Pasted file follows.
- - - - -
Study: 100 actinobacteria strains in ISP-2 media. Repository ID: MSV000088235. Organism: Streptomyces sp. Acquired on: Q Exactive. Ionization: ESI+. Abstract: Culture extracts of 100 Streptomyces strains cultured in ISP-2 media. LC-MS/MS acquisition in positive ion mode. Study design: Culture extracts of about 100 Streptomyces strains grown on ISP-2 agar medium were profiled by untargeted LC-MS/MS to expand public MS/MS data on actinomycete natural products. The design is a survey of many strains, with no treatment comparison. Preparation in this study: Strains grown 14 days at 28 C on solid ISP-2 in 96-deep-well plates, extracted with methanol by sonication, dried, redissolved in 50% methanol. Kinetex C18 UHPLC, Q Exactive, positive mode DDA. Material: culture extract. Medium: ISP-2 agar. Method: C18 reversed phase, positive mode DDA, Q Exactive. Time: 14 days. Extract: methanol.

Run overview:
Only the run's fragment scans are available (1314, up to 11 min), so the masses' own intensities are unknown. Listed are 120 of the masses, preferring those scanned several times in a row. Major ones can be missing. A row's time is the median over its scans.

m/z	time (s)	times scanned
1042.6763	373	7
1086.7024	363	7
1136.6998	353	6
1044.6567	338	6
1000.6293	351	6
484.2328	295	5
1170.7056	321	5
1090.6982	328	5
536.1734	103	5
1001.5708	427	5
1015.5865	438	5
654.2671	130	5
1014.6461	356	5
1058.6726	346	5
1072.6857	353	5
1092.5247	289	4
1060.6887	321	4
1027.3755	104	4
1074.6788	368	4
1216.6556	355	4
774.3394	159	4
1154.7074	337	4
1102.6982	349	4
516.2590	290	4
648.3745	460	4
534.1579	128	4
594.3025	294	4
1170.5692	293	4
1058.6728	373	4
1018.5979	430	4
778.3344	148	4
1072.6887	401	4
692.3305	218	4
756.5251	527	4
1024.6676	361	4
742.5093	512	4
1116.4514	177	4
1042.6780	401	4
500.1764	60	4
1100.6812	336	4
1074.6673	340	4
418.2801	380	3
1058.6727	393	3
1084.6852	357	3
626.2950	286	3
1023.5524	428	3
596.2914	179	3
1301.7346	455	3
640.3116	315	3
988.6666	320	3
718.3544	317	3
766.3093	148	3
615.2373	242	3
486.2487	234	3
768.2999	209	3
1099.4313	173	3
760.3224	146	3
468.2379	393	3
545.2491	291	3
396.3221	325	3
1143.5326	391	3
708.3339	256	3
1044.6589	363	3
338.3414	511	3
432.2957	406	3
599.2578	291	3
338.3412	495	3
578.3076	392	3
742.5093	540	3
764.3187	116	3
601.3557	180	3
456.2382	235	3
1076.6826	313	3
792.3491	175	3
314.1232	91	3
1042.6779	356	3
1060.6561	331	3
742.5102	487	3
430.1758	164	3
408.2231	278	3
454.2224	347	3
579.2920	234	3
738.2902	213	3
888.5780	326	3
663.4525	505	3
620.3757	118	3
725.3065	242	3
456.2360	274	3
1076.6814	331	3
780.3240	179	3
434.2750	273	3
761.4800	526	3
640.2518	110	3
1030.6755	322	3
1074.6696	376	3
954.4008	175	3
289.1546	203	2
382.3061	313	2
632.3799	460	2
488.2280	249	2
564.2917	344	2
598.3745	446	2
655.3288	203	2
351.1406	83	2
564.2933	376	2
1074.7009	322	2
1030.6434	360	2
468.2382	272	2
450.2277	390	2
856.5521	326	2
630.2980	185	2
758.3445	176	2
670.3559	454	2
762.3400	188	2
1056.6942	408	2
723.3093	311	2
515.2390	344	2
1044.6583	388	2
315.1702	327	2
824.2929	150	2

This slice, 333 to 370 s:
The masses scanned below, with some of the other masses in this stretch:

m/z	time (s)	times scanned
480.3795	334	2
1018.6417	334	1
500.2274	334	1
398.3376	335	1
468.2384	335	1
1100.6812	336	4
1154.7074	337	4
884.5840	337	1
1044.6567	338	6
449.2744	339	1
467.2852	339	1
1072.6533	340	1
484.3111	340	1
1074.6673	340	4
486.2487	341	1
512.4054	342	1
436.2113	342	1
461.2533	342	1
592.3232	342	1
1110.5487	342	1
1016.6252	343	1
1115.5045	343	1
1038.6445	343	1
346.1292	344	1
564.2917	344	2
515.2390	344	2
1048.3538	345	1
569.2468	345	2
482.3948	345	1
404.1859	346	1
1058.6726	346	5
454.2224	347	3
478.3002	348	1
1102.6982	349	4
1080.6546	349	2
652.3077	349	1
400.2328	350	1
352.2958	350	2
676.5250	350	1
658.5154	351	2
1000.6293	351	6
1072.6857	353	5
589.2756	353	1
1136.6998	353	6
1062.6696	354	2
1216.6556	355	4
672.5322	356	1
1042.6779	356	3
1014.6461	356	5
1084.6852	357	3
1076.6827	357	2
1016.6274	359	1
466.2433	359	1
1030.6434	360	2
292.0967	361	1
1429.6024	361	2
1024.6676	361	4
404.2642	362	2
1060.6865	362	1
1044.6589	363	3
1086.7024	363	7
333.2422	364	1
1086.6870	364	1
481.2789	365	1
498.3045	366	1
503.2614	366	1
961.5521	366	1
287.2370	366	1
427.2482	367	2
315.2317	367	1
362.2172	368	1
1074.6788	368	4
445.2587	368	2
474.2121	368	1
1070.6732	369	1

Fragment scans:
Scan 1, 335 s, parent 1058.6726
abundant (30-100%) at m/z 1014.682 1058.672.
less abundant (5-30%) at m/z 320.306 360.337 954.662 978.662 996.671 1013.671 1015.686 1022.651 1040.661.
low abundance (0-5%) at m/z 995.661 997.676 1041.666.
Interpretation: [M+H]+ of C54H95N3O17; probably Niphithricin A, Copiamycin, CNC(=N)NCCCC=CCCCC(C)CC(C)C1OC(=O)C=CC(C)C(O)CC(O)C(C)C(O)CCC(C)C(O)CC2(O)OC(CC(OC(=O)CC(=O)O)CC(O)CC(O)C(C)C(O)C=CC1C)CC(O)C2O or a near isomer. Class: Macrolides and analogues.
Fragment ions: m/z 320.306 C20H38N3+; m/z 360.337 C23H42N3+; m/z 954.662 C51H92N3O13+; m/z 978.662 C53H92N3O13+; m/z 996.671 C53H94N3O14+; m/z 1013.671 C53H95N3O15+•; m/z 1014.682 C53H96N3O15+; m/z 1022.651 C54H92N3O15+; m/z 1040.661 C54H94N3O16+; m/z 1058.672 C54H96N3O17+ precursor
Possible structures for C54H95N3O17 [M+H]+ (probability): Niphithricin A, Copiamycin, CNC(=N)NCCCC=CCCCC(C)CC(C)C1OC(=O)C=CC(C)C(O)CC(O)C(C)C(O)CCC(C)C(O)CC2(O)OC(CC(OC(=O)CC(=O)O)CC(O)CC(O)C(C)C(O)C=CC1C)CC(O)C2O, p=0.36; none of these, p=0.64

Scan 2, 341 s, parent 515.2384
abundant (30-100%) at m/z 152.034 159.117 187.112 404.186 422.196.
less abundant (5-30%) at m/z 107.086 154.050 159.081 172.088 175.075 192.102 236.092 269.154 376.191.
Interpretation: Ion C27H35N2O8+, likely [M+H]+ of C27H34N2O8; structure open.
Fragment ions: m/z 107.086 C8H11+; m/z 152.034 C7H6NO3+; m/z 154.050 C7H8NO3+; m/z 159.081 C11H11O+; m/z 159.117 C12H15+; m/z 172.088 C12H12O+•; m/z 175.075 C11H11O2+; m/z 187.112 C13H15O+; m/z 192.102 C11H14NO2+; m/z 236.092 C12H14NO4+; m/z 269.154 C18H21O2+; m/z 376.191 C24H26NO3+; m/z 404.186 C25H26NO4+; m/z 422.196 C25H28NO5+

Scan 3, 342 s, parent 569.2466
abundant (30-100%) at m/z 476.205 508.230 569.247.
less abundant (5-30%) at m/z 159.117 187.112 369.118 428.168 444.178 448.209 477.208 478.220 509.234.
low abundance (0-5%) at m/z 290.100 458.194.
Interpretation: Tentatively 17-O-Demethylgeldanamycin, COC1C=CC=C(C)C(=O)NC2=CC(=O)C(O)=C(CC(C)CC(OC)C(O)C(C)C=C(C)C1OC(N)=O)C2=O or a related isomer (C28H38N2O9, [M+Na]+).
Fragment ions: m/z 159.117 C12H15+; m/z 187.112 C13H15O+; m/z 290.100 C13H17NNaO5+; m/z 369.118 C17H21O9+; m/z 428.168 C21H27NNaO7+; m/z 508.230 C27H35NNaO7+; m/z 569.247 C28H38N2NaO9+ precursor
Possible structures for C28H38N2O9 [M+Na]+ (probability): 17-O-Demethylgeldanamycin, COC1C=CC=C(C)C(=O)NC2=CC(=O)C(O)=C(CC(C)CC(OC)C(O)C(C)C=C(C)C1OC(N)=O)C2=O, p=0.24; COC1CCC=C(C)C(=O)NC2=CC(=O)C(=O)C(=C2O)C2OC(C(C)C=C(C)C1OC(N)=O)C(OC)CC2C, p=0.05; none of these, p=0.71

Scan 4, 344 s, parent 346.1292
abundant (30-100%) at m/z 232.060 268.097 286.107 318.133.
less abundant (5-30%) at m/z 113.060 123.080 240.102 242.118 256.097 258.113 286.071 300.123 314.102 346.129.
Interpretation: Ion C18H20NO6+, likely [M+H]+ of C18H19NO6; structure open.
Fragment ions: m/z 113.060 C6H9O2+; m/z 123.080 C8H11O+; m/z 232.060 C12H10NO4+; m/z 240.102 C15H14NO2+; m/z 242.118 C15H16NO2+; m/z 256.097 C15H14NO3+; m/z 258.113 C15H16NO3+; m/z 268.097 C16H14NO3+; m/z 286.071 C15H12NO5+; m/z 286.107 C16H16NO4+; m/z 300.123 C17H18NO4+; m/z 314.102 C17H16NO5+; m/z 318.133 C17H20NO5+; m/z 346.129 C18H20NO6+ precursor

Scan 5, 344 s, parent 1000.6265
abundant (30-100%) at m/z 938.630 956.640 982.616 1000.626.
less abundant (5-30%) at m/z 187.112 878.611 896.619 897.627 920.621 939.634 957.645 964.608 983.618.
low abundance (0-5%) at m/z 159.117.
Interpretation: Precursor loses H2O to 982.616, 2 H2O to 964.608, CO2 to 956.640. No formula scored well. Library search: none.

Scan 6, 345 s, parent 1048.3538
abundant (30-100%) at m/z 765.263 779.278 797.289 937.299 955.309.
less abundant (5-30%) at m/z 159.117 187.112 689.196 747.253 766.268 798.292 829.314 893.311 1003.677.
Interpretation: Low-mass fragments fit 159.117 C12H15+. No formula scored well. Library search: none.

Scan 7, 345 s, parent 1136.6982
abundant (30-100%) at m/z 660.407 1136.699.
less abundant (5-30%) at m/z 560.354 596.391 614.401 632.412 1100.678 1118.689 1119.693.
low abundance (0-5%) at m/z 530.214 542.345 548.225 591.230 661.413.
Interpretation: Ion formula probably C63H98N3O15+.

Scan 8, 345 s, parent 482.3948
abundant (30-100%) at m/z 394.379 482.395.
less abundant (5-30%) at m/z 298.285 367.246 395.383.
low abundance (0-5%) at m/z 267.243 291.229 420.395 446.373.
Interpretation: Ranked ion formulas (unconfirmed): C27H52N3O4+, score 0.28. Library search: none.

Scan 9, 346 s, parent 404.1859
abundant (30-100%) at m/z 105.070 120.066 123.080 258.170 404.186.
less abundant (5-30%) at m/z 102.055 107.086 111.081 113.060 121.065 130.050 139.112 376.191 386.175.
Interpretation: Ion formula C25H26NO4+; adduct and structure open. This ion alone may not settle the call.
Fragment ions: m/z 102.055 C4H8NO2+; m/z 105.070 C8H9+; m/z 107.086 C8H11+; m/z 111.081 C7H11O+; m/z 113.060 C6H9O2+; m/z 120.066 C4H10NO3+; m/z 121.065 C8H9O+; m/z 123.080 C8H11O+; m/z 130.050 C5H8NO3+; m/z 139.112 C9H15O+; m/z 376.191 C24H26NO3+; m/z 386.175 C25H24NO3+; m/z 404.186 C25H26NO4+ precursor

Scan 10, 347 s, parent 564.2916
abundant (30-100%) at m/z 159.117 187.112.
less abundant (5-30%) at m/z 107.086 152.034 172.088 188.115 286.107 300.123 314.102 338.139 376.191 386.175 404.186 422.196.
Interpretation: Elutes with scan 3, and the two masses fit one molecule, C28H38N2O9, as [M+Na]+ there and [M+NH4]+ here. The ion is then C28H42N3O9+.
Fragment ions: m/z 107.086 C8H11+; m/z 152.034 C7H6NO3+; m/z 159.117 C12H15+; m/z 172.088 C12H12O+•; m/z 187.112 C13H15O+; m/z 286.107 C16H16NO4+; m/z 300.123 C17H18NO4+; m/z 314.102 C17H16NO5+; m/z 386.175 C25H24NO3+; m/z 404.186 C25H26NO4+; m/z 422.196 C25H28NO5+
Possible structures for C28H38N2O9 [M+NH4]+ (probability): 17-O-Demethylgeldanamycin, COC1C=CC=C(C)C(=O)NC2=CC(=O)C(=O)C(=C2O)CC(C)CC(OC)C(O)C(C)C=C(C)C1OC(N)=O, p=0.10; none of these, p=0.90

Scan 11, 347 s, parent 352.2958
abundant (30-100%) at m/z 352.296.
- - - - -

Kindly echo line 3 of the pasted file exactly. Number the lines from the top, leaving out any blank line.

Only the run's fragment scans are available (1314, up to 11 min), so the masses' own intensities are unknown. Listed are 120 of the masses, preferring those scanned several times in a row. Major ones can be missing. A row's time is the median over its scans.